'Nureyev' is a testament to the motion in motion pictures

'Nureyev' is a testament to the motion in motion pictures

Nureyev is an astonishing testament to the motion in motion pictures. Written and directed by Jaqcui Morris and David Morris, this documentary saves the phenomenon and life force of one of 20th century greatest ballet dancers and—also—pop icon, Rudolph Nureyev from the oblivion of history. In combining narration and archive footage with danced and dramatized elements of his life story, further enhanced by an affective musical score, Nureyev succeeds in conveying the ephemeral quality of dance and how it, at its best, moves even the stationary viewer.  (MJJ: 4.5/5)

Review by FF2 Associate Malin J. Jornvi

Jaqcui Morris and David Morris have directed a documentary at its fullest: Nureyev is a picture that makes complete use of the art form and clearly shows the filmmakers’ passion and urgent need to tell a story. It is a documentation of the Russian ballet dancer Rudolph Nureyev, a figure quite unknown in current pop culture, but as Nureyev illustrates, this was not quite the case in the 60-80s. For if the contemporary viewer finds it hard to imagine a ballet dancer to also be one of the most controversial sex icons in popular press, once having seen Nureyev, one cannot help but to understand why.

The documentary succeeds in the tricky feat of giving a thorough account for the dramatic life story of Rudolph Nureyev—from his birth on a Trans-Siberian railroad to his dignified farewell at the Paris Opera—without making it too heavy or dragging. Frankly, this documentary is very much the opposite: Nureyev moves throughout. The drive of the picture is to a large extent thanks to the enthralling combination and layering of archive images together with the select aspects of his life that are enacted and choreographed in new footage. The live quality is also due to the affective musical score which runs along the documentary’s 1 hour and 49 minutes and invites further access to and resonance with the narrative.

Rudolph Nureyev was born in USSR in 1938 and was already a well-known international star when he defected in 1961 and went on to become a 1980s gay symbol. His life thus spans across many major events of the 20th century, a history especially tinted by the Cold War and the Iron Curtain. In retelling Nureyev’s story, the political history becomes intimately personal and Jaqcui Morris and David Morris makes an impressive use of the potent blend.

But Rudolph Nureyev’s story is also a history of creative geniuses, and this is one aspect which the documentary could have problematized more. Nureyev is insistently described as a lion or a panther yet it is only towards the end of the picture that a few words are mentioned regarding his self-proclaimed “Tatar blood.”  It is also only briefly noted that it was his assistants backstage that were the ones to fully experience the physical side of this passion. Another unproblematized thread is the inclusion of multiple rather questionable quotations. For example, the documentary opens with the words of Napoleon Bonaparte: “Great people are meteors designed to burn so that the earth may be lighted.” Surely playing on Nureyev’s temperament and though definitely thought-provoking, the quotes and the casual take on aggressive artists could have been more nuanced and modern.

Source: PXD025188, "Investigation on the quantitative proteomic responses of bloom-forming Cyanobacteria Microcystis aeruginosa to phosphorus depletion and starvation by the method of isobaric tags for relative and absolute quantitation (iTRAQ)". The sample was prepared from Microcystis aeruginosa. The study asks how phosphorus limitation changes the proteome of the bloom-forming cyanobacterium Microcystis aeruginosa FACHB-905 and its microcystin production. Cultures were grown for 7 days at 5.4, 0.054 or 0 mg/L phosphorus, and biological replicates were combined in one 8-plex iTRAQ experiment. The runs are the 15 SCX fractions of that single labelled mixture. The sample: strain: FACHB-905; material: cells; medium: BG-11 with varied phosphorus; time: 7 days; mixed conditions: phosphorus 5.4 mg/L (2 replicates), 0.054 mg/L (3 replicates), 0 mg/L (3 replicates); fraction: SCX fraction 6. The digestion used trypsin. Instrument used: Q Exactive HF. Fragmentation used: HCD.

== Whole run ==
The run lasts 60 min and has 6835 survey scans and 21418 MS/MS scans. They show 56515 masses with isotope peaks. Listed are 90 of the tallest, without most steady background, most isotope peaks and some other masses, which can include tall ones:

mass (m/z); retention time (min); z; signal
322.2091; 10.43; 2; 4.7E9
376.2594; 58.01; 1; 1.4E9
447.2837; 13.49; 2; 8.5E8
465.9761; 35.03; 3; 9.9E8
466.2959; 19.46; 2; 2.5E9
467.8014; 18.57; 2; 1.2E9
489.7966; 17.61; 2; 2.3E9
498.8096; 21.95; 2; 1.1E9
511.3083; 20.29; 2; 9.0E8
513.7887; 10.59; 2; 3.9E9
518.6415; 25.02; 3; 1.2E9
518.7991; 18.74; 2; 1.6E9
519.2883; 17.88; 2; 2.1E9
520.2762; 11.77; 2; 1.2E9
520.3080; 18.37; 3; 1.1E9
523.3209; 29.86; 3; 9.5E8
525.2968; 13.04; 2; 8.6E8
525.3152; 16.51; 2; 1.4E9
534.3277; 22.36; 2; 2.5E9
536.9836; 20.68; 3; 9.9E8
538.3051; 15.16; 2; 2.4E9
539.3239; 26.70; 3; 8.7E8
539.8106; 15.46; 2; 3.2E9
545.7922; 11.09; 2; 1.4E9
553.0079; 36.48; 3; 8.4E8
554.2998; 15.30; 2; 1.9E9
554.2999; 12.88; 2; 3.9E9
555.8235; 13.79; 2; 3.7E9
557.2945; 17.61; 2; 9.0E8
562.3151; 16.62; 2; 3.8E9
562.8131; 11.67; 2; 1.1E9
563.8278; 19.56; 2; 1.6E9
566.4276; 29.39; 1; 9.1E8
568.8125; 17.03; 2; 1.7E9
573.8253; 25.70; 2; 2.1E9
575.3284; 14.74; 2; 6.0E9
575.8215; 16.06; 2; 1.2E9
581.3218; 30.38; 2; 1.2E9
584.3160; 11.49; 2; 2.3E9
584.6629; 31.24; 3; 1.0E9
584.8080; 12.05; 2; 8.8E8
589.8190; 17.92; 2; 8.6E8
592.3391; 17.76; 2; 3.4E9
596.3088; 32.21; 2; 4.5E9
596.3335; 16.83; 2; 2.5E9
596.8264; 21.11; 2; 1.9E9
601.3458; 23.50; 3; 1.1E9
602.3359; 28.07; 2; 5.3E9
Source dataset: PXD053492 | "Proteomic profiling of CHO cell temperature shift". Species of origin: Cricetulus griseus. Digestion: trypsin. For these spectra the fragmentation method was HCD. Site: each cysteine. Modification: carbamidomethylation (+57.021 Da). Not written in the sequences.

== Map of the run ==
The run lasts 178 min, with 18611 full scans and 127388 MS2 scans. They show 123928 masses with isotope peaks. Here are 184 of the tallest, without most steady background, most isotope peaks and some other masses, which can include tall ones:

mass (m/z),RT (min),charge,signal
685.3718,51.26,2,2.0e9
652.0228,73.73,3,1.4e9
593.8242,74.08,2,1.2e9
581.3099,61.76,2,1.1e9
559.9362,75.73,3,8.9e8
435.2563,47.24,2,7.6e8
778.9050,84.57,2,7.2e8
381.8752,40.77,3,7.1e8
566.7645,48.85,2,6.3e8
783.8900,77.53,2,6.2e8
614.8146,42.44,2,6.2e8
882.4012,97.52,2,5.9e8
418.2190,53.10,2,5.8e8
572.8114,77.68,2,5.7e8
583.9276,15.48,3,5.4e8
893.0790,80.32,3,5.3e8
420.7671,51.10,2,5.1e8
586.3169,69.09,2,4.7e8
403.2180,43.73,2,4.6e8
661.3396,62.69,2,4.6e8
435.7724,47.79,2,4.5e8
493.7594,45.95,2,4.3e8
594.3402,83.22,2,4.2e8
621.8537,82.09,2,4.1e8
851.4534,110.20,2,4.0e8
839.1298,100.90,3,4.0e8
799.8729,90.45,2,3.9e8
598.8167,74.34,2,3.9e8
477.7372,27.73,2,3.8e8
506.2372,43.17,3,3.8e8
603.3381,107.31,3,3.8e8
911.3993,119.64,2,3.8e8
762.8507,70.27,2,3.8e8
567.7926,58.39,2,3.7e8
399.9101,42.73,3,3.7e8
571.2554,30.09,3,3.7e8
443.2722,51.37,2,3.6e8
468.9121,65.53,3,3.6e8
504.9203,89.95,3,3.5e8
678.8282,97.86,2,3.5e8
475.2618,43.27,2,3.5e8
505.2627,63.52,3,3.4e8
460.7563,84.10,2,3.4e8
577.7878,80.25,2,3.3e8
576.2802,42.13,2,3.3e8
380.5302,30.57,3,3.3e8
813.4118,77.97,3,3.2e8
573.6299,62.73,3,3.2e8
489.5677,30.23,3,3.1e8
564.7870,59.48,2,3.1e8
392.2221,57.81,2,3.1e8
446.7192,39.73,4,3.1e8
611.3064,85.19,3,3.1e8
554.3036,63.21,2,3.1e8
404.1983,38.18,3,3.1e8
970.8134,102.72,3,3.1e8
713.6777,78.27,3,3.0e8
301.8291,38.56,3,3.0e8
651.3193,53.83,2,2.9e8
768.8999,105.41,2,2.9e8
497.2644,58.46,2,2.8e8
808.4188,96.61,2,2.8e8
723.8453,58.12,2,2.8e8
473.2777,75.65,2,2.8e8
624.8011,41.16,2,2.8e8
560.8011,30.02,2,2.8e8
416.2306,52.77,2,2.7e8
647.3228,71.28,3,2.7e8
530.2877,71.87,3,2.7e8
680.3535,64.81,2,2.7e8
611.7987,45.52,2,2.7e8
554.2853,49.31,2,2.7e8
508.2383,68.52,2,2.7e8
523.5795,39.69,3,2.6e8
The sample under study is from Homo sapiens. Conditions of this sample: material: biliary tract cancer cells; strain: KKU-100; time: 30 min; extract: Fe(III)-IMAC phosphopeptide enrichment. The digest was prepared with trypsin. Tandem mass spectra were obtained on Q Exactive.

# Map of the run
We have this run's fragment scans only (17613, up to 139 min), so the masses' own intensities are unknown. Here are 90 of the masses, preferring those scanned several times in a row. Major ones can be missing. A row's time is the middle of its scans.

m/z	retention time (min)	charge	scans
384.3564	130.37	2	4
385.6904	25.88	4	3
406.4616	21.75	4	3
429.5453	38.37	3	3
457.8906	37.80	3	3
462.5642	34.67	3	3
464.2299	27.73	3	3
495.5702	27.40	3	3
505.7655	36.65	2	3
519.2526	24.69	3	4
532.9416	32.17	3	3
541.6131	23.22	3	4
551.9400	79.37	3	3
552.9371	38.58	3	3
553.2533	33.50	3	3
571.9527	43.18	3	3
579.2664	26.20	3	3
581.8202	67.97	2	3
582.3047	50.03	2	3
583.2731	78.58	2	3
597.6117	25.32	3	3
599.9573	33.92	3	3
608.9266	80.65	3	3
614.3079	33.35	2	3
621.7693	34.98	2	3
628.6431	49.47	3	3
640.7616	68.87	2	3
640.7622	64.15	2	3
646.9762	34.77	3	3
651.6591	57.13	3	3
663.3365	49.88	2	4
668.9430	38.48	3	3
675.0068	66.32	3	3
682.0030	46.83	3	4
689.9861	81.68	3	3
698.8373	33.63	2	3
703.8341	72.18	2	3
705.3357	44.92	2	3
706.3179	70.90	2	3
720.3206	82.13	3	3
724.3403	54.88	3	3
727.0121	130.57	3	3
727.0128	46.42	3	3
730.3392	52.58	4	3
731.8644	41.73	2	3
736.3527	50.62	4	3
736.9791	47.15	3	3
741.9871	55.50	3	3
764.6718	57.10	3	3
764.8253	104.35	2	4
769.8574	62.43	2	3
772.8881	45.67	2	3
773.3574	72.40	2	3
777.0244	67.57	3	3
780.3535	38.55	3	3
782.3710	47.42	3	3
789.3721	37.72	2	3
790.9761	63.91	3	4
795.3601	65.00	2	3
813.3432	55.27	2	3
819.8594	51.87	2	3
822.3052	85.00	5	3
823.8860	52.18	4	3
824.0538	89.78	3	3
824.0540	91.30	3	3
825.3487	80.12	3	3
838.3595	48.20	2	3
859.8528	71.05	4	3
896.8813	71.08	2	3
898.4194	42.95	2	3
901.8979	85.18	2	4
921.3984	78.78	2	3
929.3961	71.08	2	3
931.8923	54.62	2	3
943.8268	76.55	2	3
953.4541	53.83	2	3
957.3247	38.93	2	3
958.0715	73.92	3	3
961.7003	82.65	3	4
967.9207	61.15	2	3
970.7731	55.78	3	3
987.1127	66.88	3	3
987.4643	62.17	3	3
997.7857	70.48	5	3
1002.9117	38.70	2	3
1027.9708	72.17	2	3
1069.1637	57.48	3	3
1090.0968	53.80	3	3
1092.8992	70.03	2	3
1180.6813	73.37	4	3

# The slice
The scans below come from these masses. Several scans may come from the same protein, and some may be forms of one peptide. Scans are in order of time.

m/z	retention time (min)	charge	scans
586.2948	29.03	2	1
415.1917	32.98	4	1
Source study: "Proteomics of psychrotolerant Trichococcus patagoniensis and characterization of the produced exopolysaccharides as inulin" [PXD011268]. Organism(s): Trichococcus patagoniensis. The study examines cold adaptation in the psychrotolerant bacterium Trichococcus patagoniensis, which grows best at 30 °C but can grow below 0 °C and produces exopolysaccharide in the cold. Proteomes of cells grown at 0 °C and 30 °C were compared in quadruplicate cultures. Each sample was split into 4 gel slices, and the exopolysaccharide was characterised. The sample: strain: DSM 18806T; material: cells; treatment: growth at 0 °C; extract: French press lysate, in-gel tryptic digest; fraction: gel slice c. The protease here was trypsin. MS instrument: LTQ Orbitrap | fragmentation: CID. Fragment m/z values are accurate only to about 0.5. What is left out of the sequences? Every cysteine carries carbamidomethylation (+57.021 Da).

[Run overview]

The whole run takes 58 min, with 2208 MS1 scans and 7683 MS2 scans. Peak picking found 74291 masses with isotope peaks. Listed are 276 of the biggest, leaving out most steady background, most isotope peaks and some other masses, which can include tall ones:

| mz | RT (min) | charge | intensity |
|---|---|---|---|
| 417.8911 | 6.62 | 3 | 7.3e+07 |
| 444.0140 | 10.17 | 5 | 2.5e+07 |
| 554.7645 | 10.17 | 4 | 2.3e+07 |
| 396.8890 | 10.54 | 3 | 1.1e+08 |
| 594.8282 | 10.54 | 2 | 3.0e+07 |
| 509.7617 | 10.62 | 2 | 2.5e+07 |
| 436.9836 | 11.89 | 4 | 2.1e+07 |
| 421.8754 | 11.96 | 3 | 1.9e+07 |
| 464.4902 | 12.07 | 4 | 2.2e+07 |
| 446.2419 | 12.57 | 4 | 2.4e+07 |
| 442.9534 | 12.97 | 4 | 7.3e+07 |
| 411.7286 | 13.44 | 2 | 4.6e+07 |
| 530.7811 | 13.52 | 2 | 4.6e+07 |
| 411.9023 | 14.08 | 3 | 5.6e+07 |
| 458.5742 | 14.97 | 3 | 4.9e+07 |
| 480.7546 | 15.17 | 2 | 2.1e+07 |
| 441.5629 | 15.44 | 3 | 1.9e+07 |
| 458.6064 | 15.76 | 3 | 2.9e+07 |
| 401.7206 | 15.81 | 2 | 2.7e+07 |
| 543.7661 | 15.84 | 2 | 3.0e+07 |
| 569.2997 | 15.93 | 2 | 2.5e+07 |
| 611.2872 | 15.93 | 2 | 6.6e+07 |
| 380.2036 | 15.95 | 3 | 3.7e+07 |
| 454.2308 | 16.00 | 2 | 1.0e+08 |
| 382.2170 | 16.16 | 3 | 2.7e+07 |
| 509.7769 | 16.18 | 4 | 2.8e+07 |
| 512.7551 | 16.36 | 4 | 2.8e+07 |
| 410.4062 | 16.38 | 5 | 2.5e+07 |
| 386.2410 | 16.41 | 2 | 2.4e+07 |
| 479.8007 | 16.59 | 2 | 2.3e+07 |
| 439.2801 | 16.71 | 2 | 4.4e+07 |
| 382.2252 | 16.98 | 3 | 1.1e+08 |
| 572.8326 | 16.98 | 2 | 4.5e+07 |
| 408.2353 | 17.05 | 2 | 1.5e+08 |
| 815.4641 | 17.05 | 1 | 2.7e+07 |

Still, Nureyev is a multi-layered and complex piece and the many recorded comments by former dance partners and historians add to the comprehensive impression. Nureyev’s most famous collaboration was with Prima ballerina and Dame Margot Fonteyn and a large part of the documentary covers their relationship. But instead of dwelling on their being versus not being lovers, Jaqcui Morris and David Morris move beyond and spend time on Fonteyn and her historical and artistic footprint. Her marriage to Roberto “Tito” Arias is woven into the narrative which further speaks to the directors’ broader historical claim. It is also a fine illustration of how art is never “just” art, but always part of a larger cultural context. This becomes especially evident right at the final minutes of the documentary when the filmmakers abruptly and efficiently switch approach and straight forwardly declare the fact that AIDS did not die with Rudolph Nureyev. Indeed, in contrast to what Western media likes to believe, AIDS is still directly lethal in many parts of the world: “AIDS has not gone away.” The proclamation is a sober and real reminder of how we, like Nureyev, are trapped in a cultural and political web much larger than ourselves—an aspect which at least Nureyev himself never stopped fighting.

Rudolph Nureyev was finally able to revisit Russia and his family after 28 years in exile, just before his mother’s death. Another woman who played a crucial role in shaping the world famous dancer was Nureyev’s first ballet teacher and perhaps the most moving image of all in Nureyev is the video from his hometown visit which shows his reunion with the more than 100 years-old dance teacher. The sequence is an example of the possible dimensions provided by the documentary style compared to fictive drama and the temporal limits put by a narrative arc: Nureyev’s story has recently been directed by Ralph Fiennes in The White Crow. But compared to the Hollywood version, the documentary about Nureyev shows that a life, any life, cannot be reduced to a single storyline. Instead, as Nureyev so effectively illustrates, and as Nureyev himself so astoundingly conveyed through his body: life moves in so many directions at once and the real art is to take the chaos and to move with it.

 © Malin J. Jornvi (13/6/19) FF2 Media

Photo Credits: CineLife Entertainment

Q: Does Nureyev pass the Bechdel-Wallace Test?

No.

However, the B-W test is always difficult to apply to documentaries without dialogue.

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